Going to a pig roast or even hosting a pig roast? Well guess what.....pork can contain Salmonella so make sure those who are cooking the pig and then handling the cooked meat do it properly. There have been 8 illness clusters with approximately 90 reported cases in Washington State that have been associated with pig roasts.
So you get invited to a pig roast....don't be afraid to ask questions.....
Who the heck is cooking it, and have they cooked pigs before? Dr. Campbell, PhD Meat Scientist or Hogs Galore, pig-cooking specialists...great. Jimmy, lawn boy, first time pig roaster....maybe not.
Do they have equipment? A BBQ pit specifically built for cooking pigs....excellent. Jimmy's dug-out-pit in his back yard....yikes...
How big is the pig and how long are they cooking it? Jimmy is picking up the pig in the morning and serving it that afternoon....seriously?
What kind of beverages are they serving? Because if things don't look right when you get there (no thermometers being used, uncleaned surfaces, etc), be sure there are some tasty beverages........that may be all that you want to consume.
FSIS Issues Public Health Alert for Pork Due to Possible Salmonella Contamination
Congressional and Public Affairs Gabrielle N. Johnston (202) 720-9113
WASHINGTON, July 31, 2015 – The U.S. Department of Agriculture’s Food Safety and Inspection Service (FSIS) is issuing a public health alert due to concerns about illnesses caused by Salmonella that may be associated with pork products, specifically whole pigs used for pig roasts.
FSIS was notified of Salmonella I 4,,12:i- illness clusters (groups of illnesses) on July 15, 2015. FSIS suspects that there is a link between the illnesses associated with whole pigs used for pig roasts and eight illness clusters based on information gathered in conjunction with the Washington State Department of Health and the Centers for Disease Control and Prevention (CDC). Case-patients have been identified in Washington with illness onset dates ranging from April 25, 2015 to July 21, 2015.
This investigation is ongoing. FSIS continues to work with the Washington State Department of Health and the CDC on this investigation. Updated information will be provided as it becomes available.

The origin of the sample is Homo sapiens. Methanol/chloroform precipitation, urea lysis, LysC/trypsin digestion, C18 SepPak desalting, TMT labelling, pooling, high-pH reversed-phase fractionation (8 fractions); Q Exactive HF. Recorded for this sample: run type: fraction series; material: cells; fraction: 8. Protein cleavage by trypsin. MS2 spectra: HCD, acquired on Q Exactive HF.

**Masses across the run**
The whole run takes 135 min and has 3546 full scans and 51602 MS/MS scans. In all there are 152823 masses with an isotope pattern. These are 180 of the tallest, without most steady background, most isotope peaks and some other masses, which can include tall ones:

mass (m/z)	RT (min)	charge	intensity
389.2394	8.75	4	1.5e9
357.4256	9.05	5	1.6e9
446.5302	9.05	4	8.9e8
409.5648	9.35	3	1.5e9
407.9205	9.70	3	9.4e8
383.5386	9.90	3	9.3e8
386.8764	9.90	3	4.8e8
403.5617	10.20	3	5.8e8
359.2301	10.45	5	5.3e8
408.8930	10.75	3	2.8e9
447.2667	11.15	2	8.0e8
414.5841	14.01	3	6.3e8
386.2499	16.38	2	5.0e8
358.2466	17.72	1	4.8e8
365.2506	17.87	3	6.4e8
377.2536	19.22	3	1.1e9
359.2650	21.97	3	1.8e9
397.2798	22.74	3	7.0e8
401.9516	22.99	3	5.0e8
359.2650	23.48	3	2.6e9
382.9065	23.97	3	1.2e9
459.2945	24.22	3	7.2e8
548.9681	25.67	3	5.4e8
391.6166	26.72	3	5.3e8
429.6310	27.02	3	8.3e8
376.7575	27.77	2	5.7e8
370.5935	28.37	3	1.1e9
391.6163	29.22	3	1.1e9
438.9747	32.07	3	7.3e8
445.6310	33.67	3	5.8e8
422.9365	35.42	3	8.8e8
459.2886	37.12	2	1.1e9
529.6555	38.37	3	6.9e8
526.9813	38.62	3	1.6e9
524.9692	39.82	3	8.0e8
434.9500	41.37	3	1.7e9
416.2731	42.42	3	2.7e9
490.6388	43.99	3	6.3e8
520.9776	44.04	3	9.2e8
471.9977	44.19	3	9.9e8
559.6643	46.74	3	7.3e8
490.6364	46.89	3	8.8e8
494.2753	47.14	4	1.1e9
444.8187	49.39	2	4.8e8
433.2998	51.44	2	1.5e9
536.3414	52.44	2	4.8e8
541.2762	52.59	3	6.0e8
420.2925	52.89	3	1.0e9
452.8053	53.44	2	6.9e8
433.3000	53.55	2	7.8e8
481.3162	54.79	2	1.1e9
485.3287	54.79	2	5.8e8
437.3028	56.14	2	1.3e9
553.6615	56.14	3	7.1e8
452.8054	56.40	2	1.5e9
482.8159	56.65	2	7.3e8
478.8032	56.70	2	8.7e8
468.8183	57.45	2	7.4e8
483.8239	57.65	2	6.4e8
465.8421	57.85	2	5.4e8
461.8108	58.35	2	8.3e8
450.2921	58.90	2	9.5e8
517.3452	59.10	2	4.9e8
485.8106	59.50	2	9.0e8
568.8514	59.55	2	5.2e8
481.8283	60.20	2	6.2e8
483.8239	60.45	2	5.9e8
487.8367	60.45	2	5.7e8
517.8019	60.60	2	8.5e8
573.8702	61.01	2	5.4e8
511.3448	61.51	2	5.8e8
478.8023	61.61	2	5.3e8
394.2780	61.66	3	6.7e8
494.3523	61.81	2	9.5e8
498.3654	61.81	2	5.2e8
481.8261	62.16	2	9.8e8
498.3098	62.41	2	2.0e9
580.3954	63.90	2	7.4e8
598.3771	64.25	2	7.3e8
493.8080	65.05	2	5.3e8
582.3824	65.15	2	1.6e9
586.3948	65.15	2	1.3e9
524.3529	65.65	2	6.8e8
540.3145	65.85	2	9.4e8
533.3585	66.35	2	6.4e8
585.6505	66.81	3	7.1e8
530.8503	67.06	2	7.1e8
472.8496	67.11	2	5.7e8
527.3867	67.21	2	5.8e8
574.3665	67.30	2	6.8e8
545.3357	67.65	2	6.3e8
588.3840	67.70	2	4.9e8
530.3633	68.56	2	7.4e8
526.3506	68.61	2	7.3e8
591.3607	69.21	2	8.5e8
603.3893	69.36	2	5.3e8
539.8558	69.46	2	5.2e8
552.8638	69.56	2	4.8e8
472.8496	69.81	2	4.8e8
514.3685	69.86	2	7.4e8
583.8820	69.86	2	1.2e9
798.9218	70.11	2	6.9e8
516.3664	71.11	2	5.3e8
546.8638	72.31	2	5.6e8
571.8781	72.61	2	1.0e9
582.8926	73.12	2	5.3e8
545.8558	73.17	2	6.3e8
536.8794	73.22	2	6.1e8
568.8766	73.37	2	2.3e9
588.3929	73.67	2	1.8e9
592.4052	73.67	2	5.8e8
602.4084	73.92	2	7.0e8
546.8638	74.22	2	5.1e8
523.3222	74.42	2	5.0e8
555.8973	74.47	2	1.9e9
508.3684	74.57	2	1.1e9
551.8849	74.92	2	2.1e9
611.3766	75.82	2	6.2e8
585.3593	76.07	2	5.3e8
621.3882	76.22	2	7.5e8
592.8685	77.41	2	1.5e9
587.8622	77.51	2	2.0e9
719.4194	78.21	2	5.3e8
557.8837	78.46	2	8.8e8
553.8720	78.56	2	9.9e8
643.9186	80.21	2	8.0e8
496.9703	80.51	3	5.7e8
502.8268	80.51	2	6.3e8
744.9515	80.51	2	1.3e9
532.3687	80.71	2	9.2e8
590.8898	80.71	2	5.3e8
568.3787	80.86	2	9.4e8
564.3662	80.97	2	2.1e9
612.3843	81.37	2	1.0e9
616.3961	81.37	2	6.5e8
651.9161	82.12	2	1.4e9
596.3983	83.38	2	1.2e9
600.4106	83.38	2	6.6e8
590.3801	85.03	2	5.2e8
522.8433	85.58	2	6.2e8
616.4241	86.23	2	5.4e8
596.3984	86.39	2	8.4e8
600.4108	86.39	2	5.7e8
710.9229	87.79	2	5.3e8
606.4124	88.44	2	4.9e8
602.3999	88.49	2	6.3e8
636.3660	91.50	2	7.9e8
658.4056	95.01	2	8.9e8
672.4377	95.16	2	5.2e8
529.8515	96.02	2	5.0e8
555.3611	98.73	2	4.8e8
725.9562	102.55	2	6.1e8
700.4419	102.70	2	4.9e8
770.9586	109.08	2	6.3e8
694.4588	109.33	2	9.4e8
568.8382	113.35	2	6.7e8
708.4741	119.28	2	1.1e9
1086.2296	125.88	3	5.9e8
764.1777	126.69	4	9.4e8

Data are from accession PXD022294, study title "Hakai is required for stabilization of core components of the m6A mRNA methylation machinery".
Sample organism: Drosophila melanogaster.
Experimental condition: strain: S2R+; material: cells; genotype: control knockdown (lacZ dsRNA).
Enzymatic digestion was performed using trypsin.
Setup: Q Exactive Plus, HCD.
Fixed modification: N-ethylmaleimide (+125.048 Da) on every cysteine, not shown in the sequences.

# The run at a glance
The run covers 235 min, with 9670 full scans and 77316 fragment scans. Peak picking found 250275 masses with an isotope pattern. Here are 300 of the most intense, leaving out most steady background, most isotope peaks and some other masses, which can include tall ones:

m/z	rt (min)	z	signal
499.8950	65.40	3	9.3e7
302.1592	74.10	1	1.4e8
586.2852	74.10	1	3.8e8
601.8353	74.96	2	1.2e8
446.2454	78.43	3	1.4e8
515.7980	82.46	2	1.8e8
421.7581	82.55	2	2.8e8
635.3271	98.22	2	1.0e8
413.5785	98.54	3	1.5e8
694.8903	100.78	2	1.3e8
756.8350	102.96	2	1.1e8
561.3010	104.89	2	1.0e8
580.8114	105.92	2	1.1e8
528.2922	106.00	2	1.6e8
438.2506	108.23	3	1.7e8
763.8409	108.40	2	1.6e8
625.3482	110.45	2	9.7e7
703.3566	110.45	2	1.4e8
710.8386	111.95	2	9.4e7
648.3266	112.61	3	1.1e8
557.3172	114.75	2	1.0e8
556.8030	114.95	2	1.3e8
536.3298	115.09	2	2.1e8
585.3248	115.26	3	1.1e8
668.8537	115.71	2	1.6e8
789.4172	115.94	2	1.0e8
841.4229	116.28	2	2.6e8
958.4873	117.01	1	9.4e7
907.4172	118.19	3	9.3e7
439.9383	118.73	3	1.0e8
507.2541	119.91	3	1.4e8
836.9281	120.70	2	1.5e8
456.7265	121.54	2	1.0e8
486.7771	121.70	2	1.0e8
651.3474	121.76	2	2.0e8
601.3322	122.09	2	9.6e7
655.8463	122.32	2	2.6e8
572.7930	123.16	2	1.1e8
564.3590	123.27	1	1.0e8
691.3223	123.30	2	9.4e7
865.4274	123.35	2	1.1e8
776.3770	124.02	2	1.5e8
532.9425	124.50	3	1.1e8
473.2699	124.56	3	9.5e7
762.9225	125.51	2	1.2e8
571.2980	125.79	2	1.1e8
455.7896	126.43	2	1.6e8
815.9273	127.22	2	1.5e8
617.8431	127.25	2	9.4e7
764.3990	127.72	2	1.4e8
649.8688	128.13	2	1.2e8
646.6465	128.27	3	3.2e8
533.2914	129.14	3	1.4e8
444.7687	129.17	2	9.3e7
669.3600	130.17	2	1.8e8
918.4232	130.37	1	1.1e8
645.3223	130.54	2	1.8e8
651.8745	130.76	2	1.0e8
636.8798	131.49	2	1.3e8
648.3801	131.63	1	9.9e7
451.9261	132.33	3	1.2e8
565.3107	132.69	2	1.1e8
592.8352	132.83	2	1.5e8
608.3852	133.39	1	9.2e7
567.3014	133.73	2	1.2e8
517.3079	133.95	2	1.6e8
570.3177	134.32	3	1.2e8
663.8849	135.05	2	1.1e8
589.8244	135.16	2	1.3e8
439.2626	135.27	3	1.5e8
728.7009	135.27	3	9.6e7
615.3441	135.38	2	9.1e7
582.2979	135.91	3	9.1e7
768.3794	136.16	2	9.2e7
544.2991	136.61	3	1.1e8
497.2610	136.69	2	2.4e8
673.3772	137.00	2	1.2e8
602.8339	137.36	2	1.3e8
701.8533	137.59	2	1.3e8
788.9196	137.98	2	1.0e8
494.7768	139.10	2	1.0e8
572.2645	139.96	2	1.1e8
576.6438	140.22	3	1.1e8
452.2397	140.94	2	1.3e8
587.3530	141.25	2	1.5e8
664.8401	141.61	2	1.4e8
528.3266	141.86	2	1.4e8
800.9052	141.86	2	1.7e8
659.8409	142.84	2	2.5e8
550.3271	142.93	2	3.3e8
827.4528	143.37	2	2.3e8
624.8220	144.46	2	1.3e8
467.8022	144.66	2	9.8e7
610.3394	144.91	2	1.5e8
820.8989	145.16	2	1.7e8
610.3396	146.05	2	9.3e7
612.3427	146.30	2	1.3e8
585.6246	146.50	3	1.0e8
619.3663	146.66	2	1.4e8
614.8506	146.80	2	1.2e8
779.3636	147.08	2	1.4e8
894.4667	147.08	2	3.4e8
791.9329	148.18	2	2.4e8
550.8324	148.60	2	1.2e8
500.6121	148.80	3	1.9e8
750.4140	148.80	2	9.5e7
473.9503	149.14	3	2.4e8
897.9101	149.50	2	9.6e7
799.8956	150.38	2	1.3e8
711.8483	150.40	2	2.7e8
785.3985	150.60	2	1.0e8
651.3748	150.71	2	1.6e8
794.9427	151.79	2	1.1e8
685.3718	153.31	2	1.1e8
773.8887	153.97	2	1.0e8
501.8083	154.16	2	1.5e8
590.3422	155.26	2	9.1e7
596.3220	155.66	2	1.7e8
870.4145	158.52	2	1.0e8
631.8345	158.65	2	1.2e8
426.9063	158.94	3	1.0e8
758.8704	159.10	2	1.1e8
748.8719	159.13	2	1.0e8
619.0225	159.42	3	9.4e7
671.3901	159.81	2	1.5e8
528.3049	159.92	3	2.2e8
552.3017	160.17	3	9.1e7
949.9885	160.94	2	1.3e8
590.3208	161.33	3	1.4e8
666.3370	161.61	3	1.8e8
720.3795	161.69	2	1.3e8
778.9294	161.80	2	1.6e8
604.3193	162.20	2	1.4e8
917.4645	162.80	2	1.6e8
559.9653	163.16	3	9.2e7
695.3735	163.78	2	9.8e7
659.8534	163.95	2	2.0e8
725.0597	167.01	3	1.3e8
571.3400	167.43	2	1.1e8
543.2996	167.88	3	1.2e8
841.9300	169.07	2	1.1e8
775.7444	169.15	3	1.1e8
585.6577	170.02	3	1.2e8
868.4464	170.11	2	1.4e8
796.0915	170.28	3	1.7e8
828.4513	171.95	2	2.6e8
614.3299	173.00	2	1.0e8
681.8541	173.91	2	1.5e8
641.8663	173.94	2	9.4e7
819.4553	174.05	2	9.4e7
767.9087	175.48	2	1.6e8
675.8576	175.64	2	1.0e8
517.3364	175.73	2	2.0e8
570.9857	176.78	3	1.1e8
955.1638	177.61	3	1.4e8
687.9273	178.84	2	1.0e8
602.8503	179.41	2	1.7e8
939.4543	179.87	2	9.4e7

Roasting a pig is a complex undertaking with numerous potential food handling issues. FSIS urges consumers to keep the four food safety steps in mind: Clean, Separate, Cook, and Chill.
CLEAN: Obtain your pig from a reputable supplier. Have the supplier wrap it in plastic, or a large plastic bag to contain the juices. Keep the pig cold until it is time to cook it. If you can’t keep it under refrigeration or on ice, consider picking it up just before you are ready to cook it.
SEPARATE: Anything that comes into contact with whole pig should be washed with hot soapy water afterwards. This includes hands and utensils.
COOK: FSIS recommends that all pork products are cooked to a minimum internal temperature of 145º F with a three minute rest time. Make sure to check the internal temperature with a food thermometer in several places. Check the temperature frequently and replenish wood or coals to make sure the fire stays hot. Remove only enough meat from the carcass as you can serve within 1-2 hours.
CHILL: Once the meat is cooked, transfer to clean serving dishes. Pack leftovers in shallow containers and refrigerate within 1-2 hours. It is not necessary to cool before you refrigerate it.
FSIS advises all consumers to safely prepare their raw meat products, including fresh and frozen items, and only consume pork products (such as pork roast or tenderloin) that have been cooked to a minimum internal temperature of 145° F with a three minute rest time. The only way to confirm that whole pigs are cooked to a temperature high enough to kill harmful bacteria is to use a food thermometer that measures internal temperature, http://1.usa.gov/1cDxcDQ.
Consumption of food contaminated with Salmonella can cause salmonellosis, one of the most common bacterial foodborne illnesses. The most common symptoms of salmonellosis are diarrhea, abdominal cramps, and fever within 12 to 72 hours after exposure to the organism. The illness usually lasts 4 to 7 days. Most people recover without treatment. In some persons, however, the diarrhea may be so severe that the patient needs to be hospitalized. Older adults, infants, and persons with weakened immune systems are more likely to develop a severe illness. Individuals concerned about an illness should contact their health care provider.
Consumers with food safety questions can "Ask Karen," the FSIS virtual representative available 24 hours a day at AskKaren.gov or via smartphone at m.askkaren.gov. The toll-free USDA Meat and Poultry Hotline 1-888-MPHotline (1-888-674-6854) is available in English and Spanish and can be reached from l0 a.m. to 4 p.m. (Eastern Time) Monday through Friday. Recorded food safety messages are available 24 hours a day. The online Electronic Consumer Complaint Monitoring System can be accessed 24 hours a day at: http://www.fsis.usda.gov/reportproblem.